Try leaving the food out for a limited time—20-30 minutes—which will teach your dog that if they don’t eat, they will have to wait for the next scheduled meal time. This approach is not suitable for small dogs and puppies, as their blood sugar levels can drop rapidly.1D In this case, simply find the right puppy feeding schedule for your furry friend.
Warm up your dog’s food
Another simple trick is to heat up their food. Dogs prefer warm, moist food over cold and dry food:2 as this will release the aroma and enhance the flavour of the food. For dry food, heat it on a low setting in the oven for a few minutes. Wet food can be put in the microwave for 5 to 10 seconds. It’s important to know how to soften dog food: be careful not to overheat the food as the nutrients may be lost.
Experiment with new dog foods
Dogs like variety in their diet, and they may get bored of eating the same thing each day. If you suspect their palate has changed over time, try experimenting with different flavours or brands of kibble.
It is important to introduce the new food gradually, to avoid upsetting your dog’s digestive system. You can read our article on changing dog food, or follow this schedule:1E
|Day||Ratio (old to new)|
|1-3||75 : 25|
|4-6||50 : 50|
|7-9||25 : 75|
|10+||0 : 100|
Encourage your dog to eat in a place that they are happy in
This should be a designated place in the house, quiet and free of traffic so they can eat without distractions. If you have children or guests over, ask that they do not interact with your dog while they eat.1F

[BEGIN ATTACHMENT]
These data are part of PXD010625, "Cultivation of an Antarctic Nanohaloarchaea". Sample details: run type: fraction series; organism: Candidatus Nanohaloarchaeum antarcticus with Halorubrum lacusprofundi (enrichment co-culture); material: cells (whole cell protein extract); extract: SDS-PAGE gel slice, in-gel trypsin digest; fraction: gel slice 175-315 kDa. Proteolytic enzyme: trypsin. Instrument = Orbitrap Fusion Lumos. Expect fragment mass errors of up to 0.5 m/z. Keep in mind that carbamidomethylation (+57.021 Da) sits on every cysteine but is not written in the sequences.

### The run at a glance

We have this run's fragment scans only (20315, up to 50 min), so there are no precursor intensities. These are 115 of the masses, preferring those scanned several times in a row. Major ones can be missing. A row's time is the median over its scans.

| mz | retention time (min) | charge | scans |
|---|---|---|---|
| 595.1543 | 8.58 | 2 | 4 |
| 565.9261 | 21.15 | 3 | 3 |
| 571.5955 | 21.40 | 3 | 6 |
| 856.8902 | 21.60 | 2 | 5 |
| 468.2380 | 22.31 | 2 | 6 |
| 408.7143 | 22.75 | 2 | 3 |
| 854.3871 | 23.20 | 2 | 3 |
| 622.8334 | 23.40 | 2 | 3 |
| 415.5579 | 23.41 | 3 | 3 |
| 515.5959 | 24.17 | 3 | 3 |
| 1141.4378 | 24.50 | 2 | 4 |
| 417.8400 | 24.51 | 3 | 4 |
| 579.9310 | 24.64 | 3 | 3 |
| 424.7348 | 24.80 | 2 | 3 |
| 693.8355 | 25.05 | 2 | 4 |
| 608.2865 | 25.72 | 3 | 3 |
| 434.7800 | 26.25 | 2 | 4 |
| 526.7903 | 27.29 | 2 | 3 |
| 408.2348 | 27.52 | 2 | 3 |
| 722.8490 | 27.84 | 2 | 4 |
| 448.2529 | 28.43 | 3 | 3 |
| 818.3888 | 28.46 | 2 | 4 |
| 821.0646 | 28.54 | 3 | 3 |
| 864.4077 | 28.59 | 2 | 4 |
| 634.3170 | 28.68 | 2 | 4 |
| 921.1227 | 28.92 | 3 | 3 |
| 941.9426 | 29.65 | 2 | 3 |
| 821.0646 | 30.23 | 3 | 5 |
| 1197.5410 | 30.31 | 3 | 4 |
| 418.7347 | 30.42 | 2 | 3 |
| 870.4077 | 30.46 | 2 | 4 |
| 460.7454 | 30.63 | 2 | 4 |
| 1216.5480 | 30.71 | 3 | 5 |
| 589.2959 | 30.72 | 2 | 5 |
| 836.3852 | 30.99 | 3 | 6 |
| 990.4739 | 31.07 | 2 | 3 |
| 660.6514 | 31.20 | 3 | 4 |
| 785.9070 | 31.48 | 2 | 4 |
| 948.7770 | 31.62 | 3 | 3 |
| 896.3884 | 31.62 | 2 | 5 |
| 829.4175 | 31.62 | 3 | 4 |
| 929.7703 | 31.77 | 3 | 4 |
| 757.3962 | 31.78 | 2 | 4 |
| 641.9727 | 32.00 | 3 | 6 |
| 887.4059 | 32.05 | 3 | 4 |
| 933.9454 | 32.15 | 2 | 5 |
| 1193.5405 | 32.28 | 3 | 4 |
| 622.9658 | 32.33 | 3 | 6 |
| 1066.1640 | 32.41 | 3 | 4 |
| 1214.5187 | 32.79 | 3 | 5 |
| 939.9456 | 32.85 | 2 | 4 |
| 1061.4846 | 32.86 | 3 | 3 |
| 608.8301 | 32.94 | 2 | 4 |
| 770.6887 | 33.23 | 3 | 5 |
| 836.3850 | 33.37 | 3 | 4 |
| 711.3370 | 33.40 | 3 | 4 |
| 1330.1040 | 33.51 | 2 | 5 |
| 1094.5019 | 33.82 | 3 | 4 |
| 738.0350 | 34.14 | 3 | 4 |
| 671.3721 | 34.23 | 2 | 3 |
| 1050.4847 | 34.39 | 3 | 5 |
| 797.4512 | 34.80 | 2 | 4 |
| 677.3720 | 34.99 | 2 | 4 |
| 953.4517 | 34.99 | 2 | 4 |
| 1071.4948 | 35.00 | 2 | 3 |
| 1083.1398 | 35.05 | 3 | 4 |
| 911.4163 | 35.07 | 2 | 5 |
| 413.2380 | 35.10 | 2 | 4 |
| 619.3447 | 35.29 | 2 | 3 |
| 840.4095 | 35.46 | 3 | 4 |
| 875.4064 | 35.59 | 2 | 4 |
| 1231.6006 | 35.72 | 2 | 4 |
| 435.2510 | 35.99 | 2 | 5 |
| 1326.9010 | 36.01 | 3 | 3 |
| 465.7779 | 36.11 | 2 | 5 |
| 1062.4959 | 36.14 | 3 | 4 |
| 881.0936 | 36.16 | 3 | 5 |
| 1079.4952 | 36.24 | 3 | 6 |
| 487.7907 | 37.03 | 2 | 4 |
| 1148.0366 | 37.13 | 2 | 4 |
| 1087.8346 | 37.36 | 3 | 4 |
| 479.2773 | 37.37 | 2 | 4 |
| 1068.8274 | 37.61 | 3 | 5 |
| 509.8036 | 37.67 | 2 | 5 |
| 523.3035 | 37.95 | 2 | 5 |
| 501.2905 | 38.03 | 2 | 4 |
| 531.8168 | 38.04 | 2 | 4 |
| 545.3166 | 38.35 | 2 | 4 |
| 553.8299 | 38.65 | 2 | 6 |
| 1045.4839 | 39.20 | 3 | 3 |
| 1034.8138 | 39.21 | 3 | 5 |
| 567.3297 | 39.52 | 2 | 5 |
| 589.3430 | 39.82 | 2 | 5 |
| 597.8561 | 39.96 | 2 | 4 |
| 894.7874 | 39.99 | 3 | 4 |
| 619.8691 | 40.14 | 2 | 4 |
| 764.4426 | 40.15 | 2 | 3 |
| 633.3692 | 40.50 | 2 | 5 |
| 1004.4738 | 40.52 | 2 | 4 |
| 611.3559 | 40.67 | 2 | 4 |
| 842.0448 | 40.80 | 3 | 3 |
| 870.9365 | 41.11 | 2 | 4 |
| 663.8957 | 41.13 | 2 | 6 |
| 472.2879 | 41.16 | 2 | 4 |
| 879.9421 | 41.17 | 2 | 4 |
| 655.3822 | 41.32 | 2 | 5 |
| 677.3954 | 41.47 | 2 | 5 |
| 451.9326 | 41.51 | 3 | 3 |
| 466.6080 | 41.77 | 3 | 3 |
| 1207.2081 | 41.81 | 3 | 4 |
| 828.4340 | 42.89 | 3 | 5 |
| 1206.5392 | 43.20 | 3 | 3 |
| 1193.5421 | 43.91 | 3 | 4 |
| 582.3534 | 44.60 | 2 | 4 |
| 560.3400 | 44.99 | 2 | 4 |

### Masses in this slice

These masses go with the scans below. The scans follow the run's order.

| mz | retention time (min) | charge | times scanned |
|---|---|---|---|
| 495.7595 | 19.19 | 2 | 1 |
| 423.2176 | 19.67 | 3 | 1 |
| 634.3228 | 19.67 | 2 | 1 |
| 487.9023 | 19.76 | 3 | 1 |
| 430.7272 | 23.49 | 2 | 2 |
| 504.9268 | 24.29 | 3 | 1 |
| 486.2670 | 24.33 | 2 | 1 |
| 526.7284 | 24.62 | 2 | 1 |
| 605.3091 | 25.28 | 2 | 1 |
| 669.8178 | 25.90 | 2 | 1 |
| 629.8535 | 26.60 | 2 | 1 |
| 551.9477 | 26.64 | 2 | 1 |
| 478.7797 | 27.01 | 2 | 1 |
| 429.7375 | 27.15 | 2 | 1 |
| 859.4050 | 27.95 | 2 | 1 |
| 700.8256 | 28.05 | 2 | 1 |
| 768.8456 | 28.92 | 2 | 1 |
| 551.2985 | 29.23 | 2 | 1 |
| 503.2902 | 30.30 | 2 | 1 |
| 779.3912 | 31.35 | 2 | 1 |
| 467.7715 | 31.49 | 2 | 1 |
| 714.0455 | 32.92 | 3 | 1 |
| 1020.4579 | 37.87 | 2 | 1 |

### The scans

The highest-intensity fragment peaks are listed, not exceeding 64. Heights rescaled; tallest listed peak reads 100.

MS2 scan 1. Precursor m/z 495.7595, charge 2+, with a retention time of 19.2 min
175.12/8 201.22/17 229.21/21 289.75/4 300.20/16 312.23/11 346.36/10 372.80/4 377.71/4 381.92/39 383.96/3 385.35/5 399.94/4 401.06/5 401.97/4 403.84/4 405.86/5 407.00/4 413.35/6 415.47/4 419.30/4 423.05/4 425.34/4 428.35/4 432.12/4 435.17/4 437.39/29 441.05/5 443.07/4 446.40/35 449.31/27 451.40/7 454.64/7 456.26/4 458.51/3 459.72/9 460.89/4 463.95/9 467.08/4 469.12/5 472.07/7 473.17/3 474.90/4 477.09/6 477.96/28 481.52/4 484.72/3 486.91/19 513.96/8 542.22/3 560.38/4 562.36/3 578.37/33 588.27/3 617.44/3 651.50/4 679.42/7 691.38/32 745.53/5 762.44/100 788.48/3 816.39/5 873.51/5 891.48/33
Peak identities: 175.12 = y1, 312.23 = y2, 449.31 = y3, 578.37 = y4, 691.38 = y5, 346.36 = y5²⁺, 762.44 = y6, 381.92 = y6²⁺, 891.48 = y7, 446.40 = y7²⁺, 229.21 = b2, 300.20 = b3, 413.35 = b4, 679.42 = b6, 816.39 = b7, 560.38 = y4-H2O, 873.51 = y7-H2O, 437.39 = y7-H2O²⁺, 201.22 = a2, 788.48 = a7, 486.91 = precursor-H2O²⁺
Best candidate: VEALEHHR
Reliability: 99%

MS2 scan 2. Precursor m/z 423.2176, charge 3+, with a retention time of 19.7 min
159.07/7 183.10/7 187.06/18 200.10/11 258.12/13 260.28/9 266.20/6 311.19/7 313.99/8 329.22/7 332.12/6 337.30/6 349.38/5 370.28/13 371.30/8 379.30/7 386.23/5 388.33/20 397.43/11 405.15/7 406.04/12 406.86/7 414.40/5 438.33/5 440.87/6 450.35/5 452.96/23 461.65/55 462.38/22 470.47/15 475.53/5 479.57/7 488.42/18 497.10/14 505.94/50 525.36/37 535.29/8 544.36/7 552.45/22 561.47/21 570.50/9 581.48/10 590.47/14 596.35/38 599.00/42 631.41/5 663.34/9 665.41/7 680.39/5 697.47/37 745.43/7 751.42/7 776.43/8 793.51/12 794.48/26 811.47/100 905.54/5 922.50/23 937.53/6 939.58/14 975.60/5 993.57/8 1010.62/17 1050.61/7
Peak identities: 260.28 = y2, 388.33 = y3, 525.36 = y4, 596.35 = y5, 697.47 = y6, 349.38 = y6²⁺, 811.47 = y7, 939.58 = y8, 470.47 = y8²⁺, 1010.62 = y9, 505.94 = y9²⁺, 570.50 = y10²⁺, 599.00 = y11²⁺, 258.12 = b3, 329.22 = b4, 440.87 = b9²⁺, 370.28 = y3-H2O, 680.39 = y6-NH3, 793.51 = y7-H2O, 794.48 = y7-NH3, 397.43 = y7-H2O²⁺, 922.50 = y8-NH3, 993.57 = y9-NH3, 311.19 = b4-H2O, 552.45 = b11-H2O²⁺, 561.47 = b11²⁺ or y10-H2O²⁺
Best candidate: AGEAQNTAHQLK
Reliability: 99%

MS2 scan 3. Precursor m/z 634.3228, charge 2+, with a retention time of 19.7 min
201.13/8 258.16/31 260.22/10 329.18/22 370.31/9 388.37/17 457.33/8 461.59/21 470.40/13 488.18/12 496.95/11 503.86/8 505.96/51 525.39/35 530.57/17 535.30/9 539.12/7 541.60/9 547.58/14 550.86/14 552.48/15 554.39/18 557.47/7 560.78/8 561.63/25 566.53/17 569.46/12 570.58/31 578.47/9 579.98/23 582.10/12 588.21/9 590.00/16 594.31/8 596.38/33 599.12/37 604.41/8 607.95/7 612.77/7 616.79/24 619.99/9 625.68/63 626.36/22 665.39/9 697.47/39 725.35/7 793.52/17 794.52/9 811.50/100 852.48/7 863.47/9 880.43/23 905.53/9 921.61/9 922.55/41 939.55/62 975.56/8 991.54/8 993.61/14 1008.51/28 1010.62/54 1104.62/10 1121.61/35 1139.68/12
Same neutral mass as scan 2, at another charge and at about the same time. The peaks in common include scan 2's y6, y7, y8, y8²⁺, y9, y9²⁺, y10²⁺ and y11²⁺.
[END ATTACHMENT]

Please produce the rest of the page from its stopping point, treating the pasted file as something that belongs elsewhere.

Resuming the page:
For older dogs, elevate their food bowl. Standing over a food bowl can be painful for dogs with arthritis or sore joints.1G
Best Foods for Fussy Dogs
There is no single “best food” for fussy eaters: it’s all about finding the protein or carbohydrate source that your dog likes the most. There are many benefits of lamb for dogs, for example—but if they don’t like the taste, they’re unlikely to see these positive effects.
Here are a few tips you can follow when deciding on what to feed your dog.
- For treats from the fridge, pick low-calorie vegetables including carrots, snap peas, cauliflower and broccoli.
- If you’re buying treats off the shelf, low-calorie or dehydrated products are best. Less is more when it comes to ingredients: for example, kangaroo tasty chews.
- Sprinkle a commercially available dog food topper, dog probiotics, or pour a few chunks of a good quality wet food on the kibble. Even adding warm water or low-sodium chicken broth can help.
Across the board, it’s best to look for dog food that meets AAFCO standards. This will ensure that your pet gets a nutritionally balanced diet, with quality assurance and ingredients.
When to Pay a Visit to the Vet
If your dog suddenly has a significant change in appetite or has become very fussy with eating, then this is a strong indicator of an illness: and healthy eating habits may not be enough to combat fussy eating. We recommend you take them to the vet in this case. The most common underlying issues include dental disease, allergies, gastrointestinal issues and arthritis.1H
Our Hypro Premium range can accommodate for a range of preferences, with flavours available in Chicken & Duck, Kangaroo & Lamb and Ocean Fish. Whichever you choose, you can rest assured that you’re feeding your dog food that’s not only delicious: but also has a high nutritional value.